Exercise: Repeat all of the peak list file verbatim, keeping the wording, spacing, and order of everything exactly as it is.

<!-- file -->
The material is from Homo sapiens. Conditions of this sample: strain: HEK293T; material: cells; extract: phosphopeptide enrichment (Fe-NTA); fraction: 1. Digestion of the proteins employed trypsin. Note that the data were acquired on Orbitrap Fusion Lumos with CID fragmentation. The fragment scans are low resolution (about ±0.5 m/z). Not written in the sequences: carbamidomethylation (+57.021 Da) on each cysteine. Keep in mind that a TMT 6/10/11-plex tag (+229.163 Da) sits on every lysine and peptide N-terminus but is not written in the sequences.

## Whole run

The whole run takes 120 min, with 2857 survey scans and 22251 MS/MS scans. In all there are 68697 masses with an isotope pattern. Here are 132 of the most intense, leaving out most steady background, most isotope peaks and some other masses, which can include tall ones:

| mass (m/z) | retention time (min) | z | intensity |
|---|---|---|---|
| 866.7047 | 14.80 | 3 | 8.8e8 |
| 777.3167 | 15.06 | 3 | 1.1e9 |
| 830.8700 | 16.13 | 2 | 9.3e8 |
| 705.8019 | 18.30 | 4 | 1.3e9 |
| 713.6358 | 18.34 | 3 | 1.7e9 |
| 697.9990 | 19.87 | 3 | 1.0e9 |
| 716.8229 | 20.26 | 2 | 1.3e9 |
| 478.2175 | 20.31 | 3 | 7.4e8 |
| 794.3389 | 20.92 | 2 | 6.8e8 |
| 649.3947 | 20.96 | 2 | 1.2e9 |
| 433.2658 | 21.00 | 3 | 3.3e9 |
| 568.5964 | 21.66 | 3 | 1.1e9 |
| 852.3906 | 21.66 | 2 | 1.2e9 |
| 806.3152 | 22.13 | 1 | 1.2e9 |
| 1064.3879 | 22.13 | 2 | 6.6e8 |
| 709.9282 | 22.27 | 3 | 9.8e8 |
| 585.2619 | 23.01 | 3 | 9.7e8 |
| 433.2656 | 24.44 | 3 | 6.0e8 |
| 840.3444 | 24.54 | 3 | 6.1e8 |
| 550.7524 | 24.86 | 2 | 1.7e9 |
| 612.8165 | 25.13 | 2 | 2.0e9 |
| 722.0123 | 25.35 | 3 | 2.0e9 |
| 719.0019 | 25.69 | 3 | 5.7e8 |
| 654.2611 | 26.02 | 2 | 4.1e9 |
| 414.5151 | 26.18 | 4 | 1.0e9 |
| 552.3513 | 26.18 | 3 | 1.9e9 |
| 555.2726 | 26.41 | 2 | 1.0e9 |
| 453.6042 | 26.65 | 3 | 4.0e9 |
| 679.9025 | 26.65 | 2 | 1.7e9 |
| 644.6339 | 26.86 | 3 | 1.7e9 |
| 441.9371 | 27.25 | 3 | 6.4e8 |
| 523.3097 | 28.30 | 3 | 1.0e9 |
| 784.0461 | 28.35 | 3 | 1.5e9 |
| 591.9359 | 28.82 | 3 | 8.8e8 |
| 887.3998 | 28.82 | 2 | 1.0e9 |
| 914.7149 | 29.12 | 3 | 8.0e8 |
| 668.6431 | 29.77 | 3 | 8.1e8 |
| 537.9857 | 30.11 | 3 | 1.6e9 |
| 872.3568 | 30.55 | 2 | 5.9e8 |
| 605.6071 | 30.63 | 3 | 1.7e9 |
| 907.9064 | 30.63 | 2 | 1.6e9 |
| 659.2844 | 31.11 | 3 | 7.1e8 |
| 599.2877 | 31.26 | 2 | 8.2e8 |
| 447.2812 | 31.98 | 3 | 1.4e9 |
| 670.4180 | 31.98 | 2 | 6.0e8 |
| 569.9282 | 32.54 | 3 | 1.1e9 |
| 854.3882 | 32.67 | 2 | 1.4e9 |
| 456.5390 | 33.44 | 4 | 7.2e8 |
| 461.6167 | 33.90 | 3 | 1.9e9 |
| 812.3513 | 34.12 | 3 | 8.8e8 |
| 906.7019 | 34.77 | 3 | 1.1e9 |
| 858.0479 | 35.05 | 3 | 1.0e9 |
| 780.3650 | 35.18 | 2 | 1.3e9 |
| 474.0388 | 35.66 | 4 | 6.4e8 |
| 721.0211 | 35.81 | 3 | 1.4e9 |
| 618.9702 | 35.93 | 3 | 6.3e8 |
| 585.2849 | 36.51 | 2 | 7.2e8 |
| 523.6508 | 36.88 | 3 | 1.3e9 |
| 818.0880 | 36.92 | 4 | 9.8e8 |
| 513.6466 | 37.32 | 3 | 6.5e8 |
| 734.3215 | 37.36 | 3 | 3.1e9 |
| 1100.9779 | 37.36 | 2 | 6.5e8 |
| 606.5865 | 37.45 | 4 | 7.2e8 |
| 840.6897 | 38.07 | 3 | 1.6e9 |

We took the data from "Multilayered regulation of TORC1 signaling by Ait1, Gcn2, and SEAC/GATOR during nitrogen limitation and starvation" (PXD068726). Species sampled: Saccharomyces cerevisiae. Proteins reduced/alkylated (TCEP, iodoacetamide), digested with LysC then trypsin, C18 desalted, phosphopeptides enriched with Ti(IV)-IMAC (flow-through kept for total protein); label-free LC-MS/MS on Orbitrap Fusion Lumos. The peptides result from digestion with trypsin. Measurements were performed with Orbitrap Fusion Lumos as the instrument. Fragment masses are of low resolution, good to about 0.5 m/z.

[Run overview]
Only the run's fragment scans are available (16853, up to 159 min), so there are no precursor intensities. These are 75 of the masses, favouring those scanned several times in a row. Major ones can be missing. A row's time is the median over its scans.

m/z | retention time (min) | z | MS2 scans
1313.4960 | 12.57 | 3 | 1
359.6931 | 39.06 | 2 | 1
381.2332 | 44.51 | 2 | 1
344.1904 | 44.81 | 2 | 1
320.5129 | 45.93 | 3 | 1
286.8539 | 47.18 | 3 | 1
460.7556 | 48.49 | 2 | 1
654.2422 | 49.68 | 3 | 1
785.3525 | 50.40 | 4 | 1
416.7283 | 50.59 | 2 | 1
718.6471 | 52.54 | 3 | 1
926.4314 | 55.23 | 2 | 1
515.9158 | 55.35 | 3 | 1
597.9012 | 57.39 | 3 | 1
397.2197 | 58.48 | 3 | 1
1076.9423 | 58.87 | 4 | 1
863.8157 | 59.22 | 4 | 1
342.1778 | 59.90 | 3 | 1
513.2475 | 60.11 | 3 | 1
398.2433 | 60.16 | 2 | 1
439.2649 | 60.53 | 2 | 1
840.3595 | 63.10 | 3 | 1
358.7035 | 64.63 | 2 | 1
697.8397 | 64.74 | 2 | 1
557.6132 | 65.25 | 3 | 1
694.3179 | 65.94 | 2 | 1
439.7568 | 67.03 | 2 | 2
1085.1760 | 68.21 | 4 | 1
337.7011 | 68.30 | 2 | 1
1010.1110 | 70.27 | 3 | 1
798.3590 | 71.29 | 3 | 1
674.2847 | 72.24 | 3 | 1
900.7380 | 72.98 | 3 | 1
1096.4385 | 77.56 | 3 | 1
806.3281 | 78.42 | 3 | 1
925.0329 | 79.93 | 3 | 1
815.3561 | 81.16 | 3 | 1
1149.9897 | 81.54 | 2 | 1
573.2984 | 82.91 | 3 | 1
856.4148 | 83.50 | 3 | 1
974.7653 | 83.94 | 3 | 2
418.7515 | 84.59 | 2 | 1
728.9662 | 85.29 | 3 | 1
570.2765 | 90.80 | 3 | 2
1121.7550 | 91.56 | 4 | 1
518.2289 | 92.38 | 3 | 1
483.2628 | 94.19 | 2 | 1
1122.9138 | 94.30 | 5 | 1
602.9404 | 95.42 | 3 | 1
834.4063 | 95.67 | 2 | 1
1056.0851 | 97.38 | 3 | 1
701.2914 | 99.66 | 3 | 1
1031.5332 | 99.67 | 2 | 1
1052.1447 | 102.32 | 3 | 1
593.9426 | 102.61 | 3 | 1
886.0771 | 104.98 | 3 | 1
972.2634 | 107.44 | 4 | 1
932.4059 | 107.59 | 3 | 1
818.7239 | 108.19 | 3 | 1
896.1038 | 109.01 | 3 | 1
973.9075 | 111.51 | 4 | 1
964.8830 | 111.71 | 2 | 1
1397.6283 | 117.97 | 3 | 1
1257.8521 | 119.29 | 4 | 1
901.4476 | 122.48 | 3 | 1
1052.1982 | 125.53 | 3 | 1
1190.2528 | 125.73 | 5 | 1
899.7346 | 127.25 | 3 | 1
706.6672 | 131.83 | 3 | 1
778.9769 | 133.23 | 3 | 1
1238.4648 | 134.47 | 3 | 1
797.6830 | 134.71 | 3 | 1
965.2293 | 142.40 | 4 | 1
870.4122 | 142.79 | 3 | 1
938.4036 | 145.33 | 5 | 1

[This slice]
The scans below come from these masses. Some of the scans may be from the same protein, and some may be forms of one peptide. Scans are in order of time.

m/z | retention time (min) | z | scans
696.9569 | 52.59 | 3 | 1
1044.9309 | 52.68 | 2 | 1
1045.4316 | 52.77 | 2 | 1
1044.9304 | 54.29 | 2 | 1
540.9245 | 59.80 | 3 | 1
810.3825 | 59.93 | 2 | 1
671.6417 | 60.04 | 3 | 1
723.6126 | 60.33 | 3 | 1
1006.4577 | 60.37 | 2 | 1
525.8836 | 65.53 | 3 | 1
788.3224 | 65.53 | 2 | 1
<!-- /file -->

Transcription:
The material is from Homo sapiens. Conditions of this sample: strain: HEK293T; material: cells; extract: phosphopeptide enrichment (Fe-NTA); fraction: 1. Digestion of the proteins employed trypsin. Note that the data were acquired on Orbitrap Fusion Lumos with CID fragmentation. The fragment scans are low resolution (about ±0.5 m/z). Not written in the sequences: carbamidomethylation (+57.021 Da) on each cysteine. Keep in mind that a TMT 6/10/11-plex tag (+229.163 Da) sits on every lysine and peptide N-terminus but is not written in the sequences.

## Whole run

The whole run takes 120 min, with 2857 survey scans and 22251 MS/MS scans. In all there are 68697 masses with an isotope pattern. Here are 132 of the most intense, leaving out most steady background, most isotope peaks and some other masses, which can include tall ones:

| mass (m/z) | retention time (min) | z | intensity |
|---|---|---|---|
| 866.7047 | 14.80 | 3 | 8.8e8 |
| 777.3167 | 15.06 | 3 | 1.1e9 |
| 830.8700 | 16.13 | 2 | 9.3e8 |
| 705.8019 | 18.30 | 4 | 1.3e9 |
| 713.6358 | 18.34 | 3 | 1.7e9 |
| 697.9990 | 19.87 | 3 | 1.0e9 |
| 716.8229 | 20.26 | 2 | 1.3e9 |
| 478.2175 | 20.31 | 3 | 7.4e8 |
| 794.3389 | 20.92 | 2 | 6.8e8 |
| 649.3947 | 20.96 | 2 | 1.2e9 |
| 433.2658 | 21.00 | 3 | 3.3e9 |
| 568.5964 | 21.66 | 3 | 1.1e9 |
| 852.3906 | 21.66 | 2 | 1.2e9 |
| 806.3152 | 22.13 | 1 | 1.2e9 |
| 1064.3879 | 22.13 | 2 | 6.6e8 |
| 709.9282 | 22.27 | 3 | 9.8e8 |
| 585.2619 | 23.01 | 3 | 9.7e8 |
| 433.2656 | 24.44 | 3 | 6.0e8 |
| 840.3444 | 24.54 | 3 | 6.1e8 |
| 550.7524 | 24.86 | 2 | 1.7e9 |
| 612.8165 | 25.13 | 2 | 2.0e9 |
| 722.0123 | 25.35 | 3 | 2.0e9 |
| 719.0019 | 25.69 | 3 | 5.7e8 |
| 654.2611 | 26.02 | 2 | 4.1e9 |
| 414.5151 | 26.18 | 4 | 1.0e9 |
| 552.3513 | 26.18 | 3 | 1.9e9 |
| 555.2726 | 26.41 | 2 | 1.0e9 |
| 453.6042 | 26.65 | 3 | 4.0e9 |
| 679.9025 | 26.65 | 2 | 1.7e9 |
| 644.6339 | 26.86 | 3 | 1.7e9 |
| 441.9371 | 27.25 | 3 | 6.4e8 |
| 523.3097 | 28.30 | 3 | 1.0e9 |
| 784.0461 | 28.35 | 3 | 1.5e9 |
| 591.9359 | 28.82 | 3 | 8.8e8 |
| 887.3998 | 28.82 | 2 | 1.0e9 |
| 914.7149 | 29.12 | 3 | 8.0e8 |
| 668.6431 | 29.77 | 3 | 8.1e8 |
| 537.9857 | 30.11 | 3 | 1.6e9 |
| 872.3568 | 30.55 | 2 | 5.9e8 |
| 605.6071 | 30.63 | 3 | 1.7e9 |
| 907.9064 | 30.63 | 2 | 1.6e9 |
| 659.2844 | 31.11 | 3 | 7.1e8 |
| 599.2877 | 31.26 | 2 | 8.2e8 |
| 447.2812 | 31.98 | 3 | 1.4e9 |
| 670.4180 | 31.98 | 2 | 6.0e8 |
| 569.9282 | 32.54 | 3 | 1.1e9 |
| 854.3882 | 32.67 | 2 | 1.4e9 |
| 456.5390 | 33.44 | 4 | 7.2e8 |
| 461.6167 | 33.90 | 3 | 1.9e9 |
| 812.3513 | 34.12 | 3 | 8.8e8 |
| 906.7019 | 34.77 | 3 | 1.1e9 |
| 858.0479 | 35.05 | 3 | 1.0e9 |
| 780.3650 | 35.18 | 2 | 1.3e9 |
| 474.0388 | 35.66 | 4 | 6.4e8 |
| 721.0211 | 35.81 | 3 | 1.4e9 |
| 618.9702 | 35.93 | 3 | 6.3e8 |
| 585.2849 | 36.51 | 2 | 7.2e8 |
| 523.6508 | 36.88 | 3 | 1.3e9 |
| 818.0880 | 36.92 | 4 | 9.8e8 |
| 513.6466 | 37.32 | 3 | 6.5e8 |
| 734.3215 | 37.36 | 3 | 3.1e9 |
| 1100.9779 | 37.36 | 2 | 6.5e8 |
| 606.5865 | 37.45 | 4 | 7.2e8 |
| 840.6897 | 38.07 | 3 | 1.6e9 |

We took the data from "Multilayered regulation of TORC1 signaling by Ait1, Gcn2, and SEAC/GATOR during nitrogen limitation and starvation" (PXD068726). Species sampled: Saccharomyces cerevisiae. Proteins reduced/alkylated (TCEP, iodoacetamide), digested with LysC then trypsin, C18 desalted, phosphopeptides enriched with Ti(IV)-IMAC (flow-through kept for total protein); label-free LC-MS/MS on Orbitrap Fusion Lumos. The peptides result from digestion with trypsin. Measurements were performed with Orbitrap Fusion Lumos as the instrument. Fragment masses are of low resolution, good to about 0.5 m/z.

[Run overview]
Only the run's fragment scans are available (16853, up to 159 min), so there are no precursor intensities. These are 75 of the masses, favouring those scanned several times in a row. Major ones can be missing. A row's time is the median over its scans.

m/z | retention time (min) | z | MS2 scans
1313.4960 | 12.57 | 3 | 1
359.6931 | 39.06 | 2 | 1
381.2332 | 44.51 | 2 | 1
344.1904 | 44.81 | 2 | 1
320.5129 | 45.93 | 3 | 1
286.8539 | 47.18 | 3 | 1
460.7556 | 48.49 | 2 | 1
654.2422 | 49.68 | 3 | 1
785.3525 | 50.40 | 4 | 1
416.7283 | 50.59 | 2 | 1
718.6471 | 52.54 | 3 | 1
926.4314 | 55.23 | 2 | 1
515.9158 | 55.35 | 3 | 1
597.9012 | 57.39 | 3 | 1
397.2197 | 58.48 | 3 | 1
1076.9423 | 58.87 | 4 | 1
863.8157 | 59.22 | 4 | 1
342.1778 | 59.90 | 3 | 1
513.2475 | 60.11 | 3 | 1
398.2433 | 60.16 | 2 | 1
439.2649 | 60.53 | 2 | 1
840.3595 | 63.10 | 3 | 1
358.7035 | 64.63 | 2 | 1
697.8397 | 64.74 | 2 | 1
557.6132 | 65.25 | 3 | 1
694.3179 | 65.94 | 2 | 1
439.7568 | 67.03 | 2 | 2
1085.1760 | 68.21 | 4 | 1
337.7011 | 68.30 | 2 | 1
1010.1110 | 70.27 | 3 | 1
798.3590 | 71.29 | 3 | 1
674.2847 | 72.24 | 3 | 1
900.7380 | 72.98 | 3 | 1
1096.4385 | 77.56 | 3 | 1
806.3281 | 78.42 | 3 | 1
925.0329 | 79.93 | 3 | 1
815.3561 | 81.16 | 3 | 1
1149.9897 | 81.54 | 2 | 1
573.2984 | 82.91 | 3 | 1
856.4148 | 83.50 | 3 | 1
974.7653 | 83.94 | 3 | 2
418.7515 | 84.59 | 2 | 1
728.9662 | 85.29 | 3 | 1
570.2765 | 90.80 | 3 | 2
1121.7550 | 91.56 | 4 | 1
518.2289 | 92.38 | 3 | 1
483.2628 | 94.19 | 2 | 1
1122.9138 | 94.30 | 5 | 1
602.9404 | 95.42 | 3 | 1
834.4063 | 95.67 | 2 | 1
1056.0851 | 97.38 | 3 | 1
701.2914 | 99.66 | 3 | 1
1031.5332 | 99.67 | 2 | 1
1052.1447 | 102.32 | 3 | 1
593.9426 | 102.61 | 3 | 1
886.0771 | 104.98 | 3 | 1
972.2634 | 107.44 | 4 | 1
932.4059 | 107.59 | 3 | 1
818.7239 | 108.19 | 3 | 1
896.1038 | 109.01 | 3 | 1
973.9075 | 111.51 | 4 | 1
964.8830 | 111.71 | 2 | 1
1397.6283 | 117.97 | 3 | 1
1257.8521 | 119.29 | 4 | 1
901.4476 | 122.48 | 3 | 1
1052.1982 | 125.53 | 3 | 1
1190.2528 | 125.73 | 5 | 1
899.7346 | 127.25 | 3 | 1
706.6672 | 131.83 | 3 | 1
778.9769 | 133.23 | 3 | 1
1238.4648 | 134.47 | 3 | 1
797.6830 | 134.71 | 3 | 1
965.2293 | 142.40 | 4 | 1
870.4122 | 142.79 | 3 | 1
938.4036 | 145.33 | 5 | 1

[This slice]
The scans below come from these masses. Some of the scans may be from the same protein, and some may be forms of one peptide. Scans are in order of time.

m/z | retention time (min) | z | scans
696.9569 | 52.59 | 3 | 1
1044.9309 | 52.68 | 2 | 1
1045.4316 | 52.77 | 2 | 1
1044.9304 | 54.29 | 2 | 1
540.9245 | 59.80 | 3 | 1
810.3825 | 59.93 | 2 | 1
671.6417 | 60.04 | 3 | 1
723.6126 | 60.33 | 3 | 1
1006.4577 | 60.37 | 2 | 1
525.8836 | 65.53 | 3 | 1
788.3224 | 65.53 | 2 | 1